8-year old Katrina opened the door; Her wide welcoming smile changed to one of excitement as her eyes saw the velvet red coat and white trim that heralds, Santa Claus. With one hand, he pulled a large gift-wrapped present on wheels. Katrina’s mind-boggled thinking of what gifts Santa had brought.

“Santa Claus!” She cried giddily. The adults in the room had looked from one to the other wondering who had planned this surprise. “Who ordered a Santa?” someone had asked.

But the words were barely out of their mouths when the blast of a gun tore through the house and 8-year Katrina fell to the floor, blood gushing from her face. The shock was so great even she didn’t realize she had been shot; she just thought the sounds she heard were popping balloons.

The uninvited Santa stepped into the house, gun drawn shooting sporadically into the screaming group.

“It’s Bruce!” Charles Ortega cried, “Oh my God it’s Bruce!” Just before he too was shot. Followed quickly by his brother. One by one, they fell at his hands.

Bruce Jeffery Pardo, the ex-husband of Sylvia Ortega. Their divorce had just been finalized the week before; he’d even gotten the house and cars in the settlement. So, what was he doing in their house, gun blazing in a Santa costume?

45-year old, Bruce Jeffery Pardo was not always a gun-toting maniacal Santa Claus. He had been born in San Fernando Valley and graduated from California State University. Just a year before the shootings, he had been a respectable electrical engineer working at ITT Electronic Radar Systems. On Sundays, he attended Holy Redeemer Catholic Church where he was an usher. Other members of the church had nothing but good things to say about him:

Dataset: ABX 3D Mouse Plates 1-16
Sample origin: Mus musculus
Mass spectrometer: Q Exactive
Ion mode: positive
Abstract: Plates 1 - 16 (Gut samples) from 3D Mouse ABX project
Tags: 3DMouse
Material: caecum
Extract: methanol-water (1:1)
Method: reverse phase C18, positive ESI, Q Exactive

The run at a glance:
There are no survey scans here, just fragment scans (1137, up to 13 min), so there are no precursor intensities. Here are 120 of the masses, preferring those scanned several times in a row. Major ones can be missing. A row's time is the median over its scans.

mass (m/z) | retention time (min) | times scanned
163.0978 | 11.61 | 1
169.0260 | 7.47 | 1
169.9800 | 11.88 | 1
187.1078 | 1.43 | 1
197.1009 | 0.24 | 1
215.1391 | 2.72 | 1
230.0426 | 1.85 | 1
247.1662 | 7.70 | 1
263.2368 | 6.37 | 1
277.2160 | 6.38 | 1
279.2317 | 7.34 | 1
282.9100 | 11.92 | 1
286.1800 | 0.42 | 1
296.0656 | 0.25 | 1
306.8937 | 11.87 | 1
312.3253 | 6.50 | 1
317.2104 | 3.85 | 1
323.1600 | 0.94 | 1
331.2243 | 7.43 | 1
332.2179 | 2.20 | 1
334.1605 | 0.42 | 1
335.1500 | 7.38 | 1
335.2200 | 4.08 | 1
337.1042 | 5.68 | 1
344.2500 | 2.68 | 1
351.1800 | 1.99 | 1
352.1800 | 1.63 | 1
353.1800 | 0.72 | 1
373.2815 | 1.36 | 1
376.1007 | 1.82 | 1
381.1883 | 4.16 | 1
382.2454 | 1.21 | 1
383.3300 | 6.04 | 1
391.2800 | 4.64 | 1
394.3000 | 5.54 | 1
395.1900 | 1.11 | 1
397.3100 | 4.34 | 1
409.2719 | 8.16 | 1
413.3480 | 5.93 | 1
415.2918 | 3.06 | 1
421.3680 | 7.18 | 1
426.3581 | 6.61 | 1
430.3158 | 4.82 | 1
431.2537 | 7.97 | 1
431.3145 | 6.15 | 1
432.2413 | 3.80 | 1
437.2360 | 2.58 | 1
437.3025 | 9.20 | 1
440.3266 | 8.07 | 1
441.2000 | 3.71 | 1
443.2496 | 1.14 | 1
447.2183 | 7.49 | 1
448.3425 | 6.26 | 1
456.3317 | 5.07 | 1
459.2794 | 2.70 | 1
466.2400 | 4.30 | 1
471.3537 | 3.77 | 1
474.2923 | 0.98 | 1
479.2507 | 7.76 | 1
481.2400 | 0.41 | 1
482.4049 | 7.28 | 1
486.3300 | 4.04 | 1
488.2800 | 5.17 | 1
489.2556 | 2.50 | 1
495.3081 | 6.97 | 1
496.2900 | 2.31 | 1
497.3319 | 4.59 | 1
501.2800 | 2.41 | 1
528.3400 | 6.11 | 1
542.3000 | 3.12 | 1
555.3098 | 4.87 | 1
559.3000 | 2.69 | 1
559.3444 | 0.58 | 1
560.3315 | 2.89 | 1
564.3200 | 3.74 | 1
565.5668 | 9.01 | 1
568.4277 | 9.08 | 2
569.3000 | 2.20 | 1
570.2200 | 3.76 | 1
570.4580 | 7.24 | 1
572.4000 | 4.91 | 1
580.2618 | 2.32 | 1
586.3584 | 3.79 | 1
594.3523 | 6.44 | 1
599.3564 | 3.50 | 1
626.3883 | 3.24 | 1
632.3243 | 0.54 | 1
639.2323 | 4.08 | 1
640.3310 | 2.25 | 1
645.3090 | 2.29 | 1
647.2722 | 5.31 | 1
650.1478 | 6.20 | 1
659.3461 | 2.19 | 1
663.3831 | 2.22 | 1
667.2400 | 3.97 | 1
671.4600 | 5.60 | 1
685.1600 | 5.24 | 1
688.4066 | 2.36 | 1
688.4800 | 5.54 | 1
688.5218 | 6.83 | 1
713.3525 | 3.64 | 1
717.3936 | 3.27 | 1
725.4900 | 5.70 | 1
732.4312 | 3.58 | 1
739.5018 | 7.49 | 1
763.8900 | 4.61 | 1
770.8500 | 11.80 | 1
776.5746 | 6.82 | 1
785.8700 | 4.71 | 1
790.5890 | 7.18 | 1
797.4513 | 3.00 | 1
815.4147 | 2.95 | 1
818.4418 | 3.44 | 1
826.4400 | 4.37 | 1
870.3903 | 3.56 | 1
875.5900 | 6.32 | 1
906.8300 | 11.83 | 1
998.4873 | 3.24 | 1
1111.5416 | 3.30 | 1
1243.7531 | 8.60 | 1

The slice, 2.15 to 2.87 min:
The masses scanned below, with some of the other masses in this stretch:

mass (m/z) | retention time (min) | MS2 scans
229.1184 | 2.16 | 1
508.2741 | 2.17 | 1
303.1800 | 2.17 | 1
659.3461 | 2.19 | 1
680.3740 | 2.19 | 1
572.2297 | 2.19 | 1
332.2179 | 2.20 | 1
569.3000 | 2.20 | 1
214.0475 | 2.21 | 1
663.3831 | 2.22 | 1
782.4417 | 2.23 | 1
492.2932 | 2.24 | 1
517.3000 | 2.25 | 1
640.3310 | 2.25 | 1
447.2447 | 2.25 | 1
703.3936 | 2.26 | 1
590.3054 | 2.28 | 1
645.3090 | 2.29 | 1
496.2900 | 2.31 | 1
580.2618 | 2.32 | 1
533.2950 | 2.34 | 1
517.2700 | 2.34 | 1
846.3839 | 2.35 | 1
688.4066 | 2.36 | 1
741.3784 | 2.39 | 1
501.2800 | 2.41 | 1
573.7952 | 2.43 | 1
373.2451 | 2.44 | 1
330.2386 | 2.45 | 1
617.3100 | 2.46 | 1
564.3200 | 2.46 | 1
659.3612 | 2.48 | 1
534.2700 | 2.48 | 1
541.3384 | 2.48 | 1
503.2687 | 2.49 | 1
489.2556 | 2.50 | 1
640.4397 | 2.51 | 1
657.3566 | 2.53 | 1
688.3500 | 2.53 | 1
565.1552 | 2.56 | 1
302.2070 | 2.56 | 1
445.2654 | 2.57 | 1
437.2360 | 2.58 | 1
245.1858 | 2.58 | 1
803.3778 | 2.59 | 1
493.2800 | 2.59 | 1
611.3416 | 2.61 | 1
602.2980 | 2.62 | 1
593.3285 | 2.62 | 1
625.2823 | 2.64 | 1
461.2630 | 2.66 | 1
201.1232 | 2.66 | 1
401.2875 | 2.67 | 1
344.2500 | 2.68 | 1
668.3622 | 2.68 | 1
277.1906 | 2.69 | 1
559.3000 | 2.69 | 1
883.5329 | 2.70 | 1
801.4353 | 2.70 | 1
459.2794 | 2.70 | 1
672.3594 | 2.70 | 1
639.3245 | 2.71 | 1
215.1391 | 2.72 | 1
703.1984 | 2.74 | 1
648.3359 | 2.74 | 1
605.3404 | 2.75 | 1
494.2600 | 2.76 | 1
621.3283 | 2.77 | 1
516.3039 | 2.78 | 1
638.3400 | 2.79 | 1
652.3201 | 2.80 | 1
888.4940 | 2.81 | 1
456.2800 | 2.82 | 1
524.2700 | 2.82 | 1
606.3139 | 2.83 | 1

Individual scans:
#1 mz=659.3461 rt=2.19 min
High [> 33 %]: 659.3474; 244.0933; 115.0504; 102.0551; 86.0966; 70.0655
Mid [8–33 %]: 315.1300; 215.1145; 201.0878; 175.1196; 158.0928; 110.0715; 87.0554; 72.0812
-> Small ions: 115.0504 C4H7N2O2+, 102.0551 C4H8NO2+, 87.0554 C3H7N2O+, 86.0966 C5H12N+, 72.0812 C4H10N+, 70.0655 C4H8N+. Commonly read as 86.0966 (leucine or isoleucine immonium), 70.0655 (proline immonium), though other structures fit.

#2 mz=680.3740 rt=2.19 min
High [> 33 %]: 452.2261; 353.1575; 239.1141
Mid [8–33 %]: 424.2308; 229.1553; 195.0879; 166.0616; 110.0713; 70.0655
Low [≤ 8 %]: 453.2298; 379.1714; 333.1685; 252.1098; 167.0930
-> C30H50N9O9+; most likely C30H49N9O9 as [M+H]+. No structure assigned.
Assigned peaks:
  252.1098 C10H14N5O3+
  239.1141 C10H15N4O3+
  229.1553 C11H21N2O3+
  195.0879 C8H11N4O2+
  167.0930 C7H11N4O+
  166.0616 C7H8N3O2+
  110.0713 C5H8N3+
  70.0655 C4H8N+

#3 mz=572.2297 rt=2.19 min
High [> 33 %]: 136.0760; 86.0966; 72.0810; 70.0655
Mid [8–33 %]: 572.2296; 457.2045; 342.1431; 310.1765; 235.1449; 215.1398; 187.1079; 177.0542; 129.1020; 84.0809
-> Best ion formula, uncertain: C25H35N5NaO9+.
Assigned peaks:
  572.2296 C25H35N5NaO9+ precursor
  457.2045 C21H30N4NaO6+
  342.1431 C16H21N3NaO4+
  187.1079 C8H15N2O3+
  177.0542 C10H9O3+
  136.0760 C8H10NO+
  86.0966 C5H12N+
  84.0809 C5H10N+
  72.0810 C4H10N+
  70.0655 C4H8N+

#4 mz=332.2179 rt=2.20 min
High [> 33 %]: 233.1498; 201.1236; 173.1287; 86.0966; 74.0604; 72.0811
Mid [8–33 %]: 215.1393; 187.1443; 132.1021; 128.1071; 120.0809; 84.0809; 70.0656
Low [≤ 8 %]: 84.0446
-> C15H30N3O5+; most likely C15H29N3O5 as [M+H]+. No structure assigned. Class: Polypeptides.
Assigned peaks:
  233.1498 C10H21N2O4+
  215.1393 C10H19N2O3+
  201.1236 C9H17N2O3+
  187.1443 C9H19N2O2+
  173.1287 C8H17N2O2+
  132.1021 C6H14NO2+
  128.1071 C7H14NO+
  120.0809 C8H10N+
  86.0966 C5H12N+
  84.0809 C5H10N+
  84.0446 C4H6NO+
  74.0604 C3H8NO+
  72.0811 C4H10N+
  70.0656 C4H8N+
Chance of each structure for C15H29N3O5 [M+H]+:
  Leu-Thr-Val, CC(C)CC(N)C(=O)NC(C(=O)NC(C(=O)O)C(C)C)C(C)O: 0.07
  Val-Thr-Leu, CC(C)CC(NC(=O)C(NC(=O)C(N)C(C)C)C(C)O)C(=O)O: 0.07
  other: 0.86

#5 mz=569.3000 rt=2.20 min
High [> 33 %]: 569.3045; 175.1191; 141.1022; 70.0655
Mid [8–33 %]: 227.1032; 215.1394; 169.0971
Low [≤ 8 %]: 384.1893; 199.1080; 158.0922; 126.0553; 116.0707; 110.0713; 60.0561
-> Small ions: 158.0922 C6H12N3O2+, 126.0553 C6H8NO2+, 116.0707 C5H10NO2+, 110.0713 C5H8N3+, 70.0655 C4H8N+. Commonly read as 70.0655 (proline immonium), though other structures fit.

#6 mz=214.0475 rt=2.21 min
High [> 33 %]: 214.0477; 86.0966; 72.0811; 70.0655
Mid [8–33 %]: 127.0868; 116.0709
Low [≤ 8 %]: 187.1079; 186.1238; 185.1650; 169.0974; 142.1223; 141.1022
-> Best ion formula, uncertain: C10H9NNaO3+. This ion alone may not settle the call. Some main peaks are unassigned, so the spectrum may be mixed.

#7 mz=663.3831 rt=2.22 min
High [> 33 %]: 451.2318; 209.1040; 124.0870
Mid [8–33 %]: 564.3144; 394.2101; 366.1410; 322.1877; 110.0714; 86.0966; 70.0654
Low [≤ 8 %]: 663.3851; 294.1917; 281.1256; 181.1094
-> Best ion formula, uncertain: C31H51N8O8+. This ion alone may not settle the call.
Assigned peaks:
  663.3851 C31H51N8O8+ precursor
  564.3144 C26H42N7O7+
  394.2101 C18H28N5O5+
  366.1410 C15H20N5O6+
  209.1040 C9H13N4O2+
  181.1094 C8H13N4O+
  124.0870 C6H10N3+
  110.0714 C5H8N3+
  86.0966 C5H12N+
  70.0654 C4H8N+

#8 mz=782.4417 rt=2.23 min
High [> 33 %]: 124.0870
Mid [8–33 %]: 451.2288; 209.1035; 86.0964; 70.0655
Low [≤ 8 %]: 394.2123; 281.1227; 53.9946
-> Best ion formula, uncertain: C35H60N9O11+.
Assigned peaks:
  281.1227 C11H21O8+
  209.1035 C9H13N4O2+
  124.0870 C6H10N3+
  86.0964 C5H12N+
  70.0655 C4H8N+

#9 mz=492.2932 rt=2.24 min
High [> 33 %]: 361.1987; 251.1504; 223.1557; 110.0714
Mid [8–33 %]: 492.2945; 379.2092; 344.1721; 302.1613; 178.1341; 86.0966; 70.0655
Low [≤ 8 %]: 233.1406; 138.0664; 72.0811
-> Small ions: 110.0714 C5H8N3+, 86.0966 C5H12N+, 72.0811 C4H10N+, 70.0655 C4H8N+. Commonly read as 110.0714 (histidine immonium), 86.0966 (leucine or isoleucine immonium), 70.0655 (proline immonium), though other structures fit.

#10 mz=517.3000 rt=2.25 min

He was tall, educated, charming, had a good sense of humor, and to a smitten Sylvia Ortega, so handsome. She couldn’t stop talking about him to her childhood friend.

Soon, the two were engaged and got married and were on their way to living happily ever… but even before the ink was dried on the wedding certificate, the marriage hit the rocks. And it started, like most marital problems do: with money.

While Pardo earned a six-figure salary as an engineer, Sylvia was working as a secretary at a flower nursery, earning about $31, 000 dollars a year. By society standards, they were comfortable. Sylvia had three children from previous relationships, the last was a 5-year old, the only one who lived with her. The family of three moved into Pardo’s large home in Montrose, California. With Sylvia bringing the bulk of the furniture.